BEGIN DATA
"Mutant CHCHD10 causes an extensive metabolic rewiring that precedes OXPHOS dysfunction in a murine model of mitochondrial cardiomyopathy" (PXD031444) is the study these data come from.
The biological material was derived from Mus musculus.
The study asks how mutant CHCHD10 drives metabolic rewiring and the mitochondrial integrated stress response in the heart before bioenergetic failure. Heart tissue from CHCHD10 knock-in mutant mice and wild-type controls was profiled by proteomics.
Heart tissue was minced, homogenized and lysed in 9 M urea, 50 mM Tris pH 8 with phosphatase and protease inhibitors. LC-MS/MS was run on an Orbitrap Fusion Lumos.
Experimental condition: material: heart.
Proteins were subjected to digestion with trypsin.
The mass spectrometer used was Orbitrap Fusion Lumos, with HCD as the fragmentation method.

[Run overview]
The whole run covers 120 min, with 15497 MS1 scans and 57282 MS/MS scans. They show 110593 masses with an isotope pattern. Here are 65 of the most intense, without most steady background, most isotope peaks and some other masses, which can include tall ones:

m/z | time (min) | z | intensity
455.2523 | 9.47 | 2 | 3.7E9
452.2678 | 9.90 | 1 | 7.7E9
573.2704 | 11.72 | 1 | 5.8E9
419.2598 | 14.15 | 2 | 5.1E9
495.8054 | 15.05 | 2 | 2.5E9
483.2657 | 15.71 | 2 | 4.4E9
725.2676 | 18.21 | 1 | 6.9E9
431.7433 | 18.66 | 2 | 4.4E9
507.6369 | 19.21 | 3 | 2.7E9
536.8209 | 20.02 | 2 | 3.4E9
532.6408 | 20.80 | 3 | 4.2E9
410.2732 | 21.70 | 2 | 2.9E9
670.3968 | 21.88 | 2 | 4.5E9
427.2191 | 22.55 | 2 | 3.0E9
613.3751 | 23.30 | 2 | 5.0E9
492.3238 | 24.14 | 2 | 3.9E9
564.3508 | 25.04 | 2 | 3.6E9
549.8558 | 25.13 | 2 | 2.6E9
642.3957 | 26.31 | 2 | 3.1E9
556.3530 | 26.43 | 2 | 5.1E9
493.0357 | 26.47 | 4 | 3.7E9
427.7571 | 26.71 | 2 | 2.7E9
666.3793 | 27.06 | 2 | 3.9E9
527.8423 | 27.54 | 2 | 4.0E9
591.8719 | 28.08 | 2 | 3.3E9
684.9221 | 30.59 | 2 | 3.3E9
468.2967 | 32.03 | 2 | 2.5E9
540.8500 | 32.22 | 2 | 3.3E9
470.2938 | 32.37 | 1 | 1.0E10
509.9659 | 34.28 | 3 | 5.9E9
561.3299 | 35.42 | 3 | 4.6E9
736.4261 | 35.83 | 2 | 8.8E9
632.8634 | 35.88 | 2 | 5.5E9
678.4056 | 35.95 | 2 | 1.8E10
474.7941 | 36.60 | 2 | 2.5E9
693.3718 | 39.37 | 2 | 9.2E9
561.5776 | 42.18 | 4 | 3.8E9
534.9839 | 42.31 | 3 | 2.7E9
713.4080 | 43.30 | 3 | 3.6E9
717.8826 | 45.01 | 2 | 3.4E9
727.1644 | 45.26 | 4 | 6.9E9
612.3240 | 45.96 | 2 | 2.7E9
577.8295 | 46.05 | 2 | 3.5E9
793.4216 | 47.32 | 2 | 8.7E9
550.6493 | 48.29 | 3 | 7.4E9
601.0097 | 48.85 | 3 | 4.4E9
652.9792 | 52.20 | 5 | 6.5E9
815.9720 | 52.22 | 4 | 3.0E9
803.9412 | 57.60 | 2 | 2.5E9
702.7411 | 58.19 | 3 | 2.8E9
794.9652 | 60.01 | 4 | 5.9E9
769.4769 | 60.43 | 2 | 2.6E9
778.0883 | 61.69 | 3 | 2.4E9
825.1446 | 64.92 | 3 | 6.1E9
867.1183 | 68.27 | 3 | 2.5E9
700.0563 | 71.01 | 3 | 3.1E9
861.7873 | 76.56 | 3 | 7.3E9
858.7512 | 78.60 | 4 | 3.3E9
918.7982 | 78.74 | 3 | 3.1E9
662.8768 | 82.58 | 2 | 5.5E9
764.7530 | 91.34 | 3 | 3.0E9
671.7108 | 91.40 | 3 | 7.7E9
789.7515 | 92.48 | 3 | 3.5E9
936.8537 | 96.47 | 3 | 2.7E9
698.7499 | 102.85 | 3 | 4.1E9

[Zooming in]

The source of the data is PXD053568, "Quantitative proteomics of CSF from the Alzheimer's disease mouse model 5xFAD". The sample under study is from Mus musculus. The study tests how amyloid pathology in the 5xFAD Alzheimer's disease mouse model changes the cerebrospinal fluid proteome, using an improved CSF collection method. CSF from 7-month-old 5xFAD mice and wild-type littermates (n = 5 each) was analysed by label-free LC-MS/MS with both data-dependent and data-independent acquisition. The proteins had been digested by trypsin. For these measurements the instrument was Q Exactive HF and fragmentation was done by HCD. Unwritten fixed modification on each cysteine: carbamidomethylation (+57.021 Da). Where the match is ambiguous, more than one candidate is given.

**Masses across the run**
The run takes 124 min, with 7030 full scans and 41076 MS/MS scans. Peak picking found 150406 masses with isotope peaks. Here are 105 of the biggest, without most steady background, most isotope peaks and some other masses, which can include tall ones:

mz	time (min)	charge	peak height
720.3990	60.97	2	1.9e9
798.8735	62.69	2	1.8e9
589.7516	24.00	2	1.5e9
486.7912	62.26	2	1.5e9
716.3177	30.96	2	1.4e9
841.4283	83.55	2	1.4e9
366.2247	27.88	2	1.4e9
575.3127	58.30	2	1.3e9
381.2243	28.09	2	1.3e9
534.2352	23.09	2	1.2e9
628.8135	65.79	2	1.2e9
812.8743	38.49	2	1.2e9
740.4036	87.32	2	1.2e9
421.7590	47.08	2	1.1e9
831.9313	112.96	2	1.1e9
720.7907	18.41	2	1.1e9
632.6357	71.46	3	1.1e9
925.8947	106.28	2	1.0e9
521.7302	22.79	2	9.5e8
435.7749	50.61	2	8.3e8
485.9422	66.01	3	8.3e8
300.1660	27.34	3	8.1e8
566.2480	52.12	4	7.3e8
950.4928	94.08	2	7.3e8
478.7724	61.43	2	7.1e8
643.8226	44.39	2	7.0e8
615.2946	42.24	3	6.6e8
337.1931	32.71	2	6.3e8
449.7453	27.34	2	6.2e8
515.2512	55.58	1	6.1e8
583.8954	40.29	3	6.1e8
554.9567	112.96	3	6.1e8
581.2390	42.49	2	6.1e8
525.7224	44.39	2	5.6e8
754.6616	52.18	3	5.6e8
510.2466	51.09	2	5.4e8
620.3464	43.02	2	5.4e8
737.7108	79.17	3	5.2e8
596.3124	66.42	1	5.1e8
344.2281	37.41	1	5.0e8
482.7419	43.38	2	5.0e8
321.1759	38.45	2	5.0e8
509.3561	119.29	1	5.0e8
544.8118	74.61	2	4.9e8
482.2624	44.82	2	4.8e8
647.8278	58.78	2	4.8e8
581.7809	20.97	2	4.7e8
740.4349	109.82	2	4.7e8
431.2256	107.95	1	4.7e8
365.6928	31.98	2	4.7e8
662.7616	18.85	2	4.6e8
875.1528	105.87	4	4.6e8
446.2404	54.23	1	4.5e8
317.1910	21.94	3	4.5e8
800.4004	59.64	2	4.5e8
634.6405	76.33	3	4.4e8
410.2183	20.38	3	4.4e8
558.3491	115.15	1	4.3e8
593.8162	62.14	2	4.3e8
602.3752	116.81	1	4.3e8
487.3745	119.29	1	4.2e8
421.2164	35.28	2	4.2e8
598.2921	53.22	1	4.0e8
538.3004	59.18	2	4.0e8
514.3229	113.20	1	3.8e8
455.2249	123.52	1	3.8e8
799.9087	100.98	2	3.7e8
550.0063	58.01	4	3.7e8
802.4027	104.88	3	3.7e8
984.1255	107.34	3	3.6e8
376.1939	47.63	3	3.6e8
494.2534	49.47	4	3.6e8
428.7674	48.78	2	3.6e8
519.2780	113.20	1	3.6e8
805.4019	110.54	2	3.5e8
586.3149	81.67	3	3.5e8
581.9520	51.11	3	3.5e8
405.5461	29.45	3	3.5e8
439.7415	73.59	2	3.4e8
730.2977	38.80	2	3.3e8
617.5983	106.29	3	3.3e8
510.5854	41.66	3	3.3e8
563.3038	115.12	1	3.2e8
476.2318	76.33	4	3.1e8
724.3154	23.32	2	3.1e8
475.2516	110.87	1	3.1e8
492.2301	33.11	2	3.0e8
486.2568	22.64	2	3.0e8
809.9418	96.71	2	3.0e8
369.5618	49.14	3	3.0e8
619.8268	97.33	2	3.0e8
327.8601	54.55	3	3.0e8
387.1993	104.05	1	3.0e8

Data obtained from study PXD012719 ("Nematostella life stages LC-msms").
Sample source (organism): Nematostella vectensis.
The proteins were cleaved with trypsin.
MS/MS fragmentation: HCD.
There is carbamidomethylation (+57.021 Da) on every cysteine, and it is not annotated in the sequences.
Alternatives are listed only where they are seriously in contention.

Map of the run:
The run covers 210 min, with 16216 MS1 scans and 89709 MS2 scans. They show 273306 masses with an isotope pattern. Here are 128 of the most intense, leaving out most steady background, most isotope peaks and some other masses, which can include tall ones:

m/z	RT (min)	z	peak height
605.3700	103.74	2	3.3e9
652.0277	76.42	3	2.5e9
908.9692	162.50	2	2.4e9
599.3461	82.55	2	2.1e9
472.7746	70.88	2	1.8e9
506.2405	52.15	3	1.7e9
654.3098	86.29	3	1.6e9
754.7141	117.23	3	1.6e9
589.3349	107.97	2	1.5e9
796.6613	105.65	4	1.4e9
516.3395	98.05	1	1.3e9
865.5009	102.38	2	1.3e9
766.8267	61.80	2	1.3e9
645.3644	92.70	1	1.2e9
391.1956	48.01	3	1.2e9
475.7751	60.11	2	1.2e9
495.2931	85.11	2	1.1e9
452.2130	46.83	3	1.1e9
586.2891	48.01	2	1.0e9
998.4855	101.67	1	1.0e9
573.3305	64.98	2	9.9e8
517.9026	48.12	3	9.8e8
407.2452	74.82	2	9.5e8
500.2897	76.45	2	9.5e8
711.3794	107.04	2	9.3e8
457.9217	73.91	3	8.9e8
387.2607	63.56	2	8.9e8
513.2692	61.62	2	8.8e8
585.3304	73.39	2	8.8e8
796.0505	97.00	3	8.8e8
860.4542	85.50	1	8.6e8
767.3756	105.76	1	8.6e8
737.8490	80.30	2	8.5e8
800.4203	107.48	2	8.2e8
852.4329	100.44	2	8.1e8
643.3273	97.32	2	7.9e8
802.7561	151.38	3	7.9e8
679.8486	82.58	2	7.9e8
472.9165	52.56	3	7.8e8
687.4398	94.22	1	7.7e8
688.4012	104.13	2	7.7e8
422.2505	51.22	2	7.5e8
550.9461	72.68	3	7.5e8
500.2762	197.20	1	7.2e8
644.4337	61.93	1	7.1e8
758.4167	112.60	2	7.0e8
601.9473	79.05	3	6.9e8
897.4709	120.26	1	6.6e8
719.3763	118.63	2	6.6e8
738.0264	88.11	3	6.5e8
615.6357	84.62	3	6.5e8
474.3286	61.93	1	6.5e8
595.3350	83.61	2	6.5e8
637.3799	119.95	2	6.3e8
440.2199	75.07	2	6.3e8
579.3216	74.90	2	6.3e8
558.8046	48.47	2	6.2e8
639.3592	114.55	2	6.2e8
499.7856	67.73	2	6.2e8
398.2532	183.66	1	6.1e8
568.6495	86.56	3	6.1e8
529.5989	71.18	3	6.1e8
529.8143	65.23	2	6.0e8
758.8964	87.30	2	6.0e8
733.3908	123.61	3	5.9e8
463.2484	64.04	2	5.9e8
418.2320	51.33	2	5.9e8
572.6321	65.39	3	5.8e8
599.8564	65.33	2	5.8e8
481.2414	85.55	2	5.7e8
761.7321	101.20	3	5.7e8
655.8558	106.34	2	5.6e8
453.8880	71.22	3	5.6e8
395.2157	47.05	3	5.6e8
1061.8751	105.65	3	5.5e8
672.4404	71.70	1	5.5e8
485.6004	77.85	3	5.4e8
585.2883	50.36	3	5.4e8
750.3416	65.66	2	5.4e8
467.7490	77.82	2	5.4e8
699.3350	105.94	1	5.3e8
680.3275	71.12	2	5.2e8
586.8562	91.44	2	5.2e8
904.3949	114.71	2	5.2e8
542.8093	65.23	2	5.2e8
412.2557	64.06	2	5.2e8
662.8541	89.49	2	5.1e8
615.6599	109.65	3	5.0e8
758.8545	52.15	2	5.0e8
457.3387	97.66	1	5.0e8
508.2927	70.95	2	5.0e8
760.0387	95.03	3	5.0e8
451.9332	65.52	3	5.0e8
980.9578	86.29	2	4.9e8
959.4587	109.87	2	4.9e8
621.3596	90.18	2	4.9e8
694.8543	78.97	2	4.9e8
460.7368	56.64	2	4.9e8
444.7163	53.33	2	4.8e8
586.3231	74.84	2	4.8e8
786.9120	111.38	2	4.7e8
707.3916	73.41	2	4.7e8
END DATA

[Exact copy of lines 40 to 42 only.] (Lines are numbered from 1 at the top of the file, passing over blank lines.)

509.9659 | 34.28 | 3 | 5.9E9
561.3299 | 35.42 | 3 | 4.6E9
736.4261 | 35.83 | 2 | 8.8E9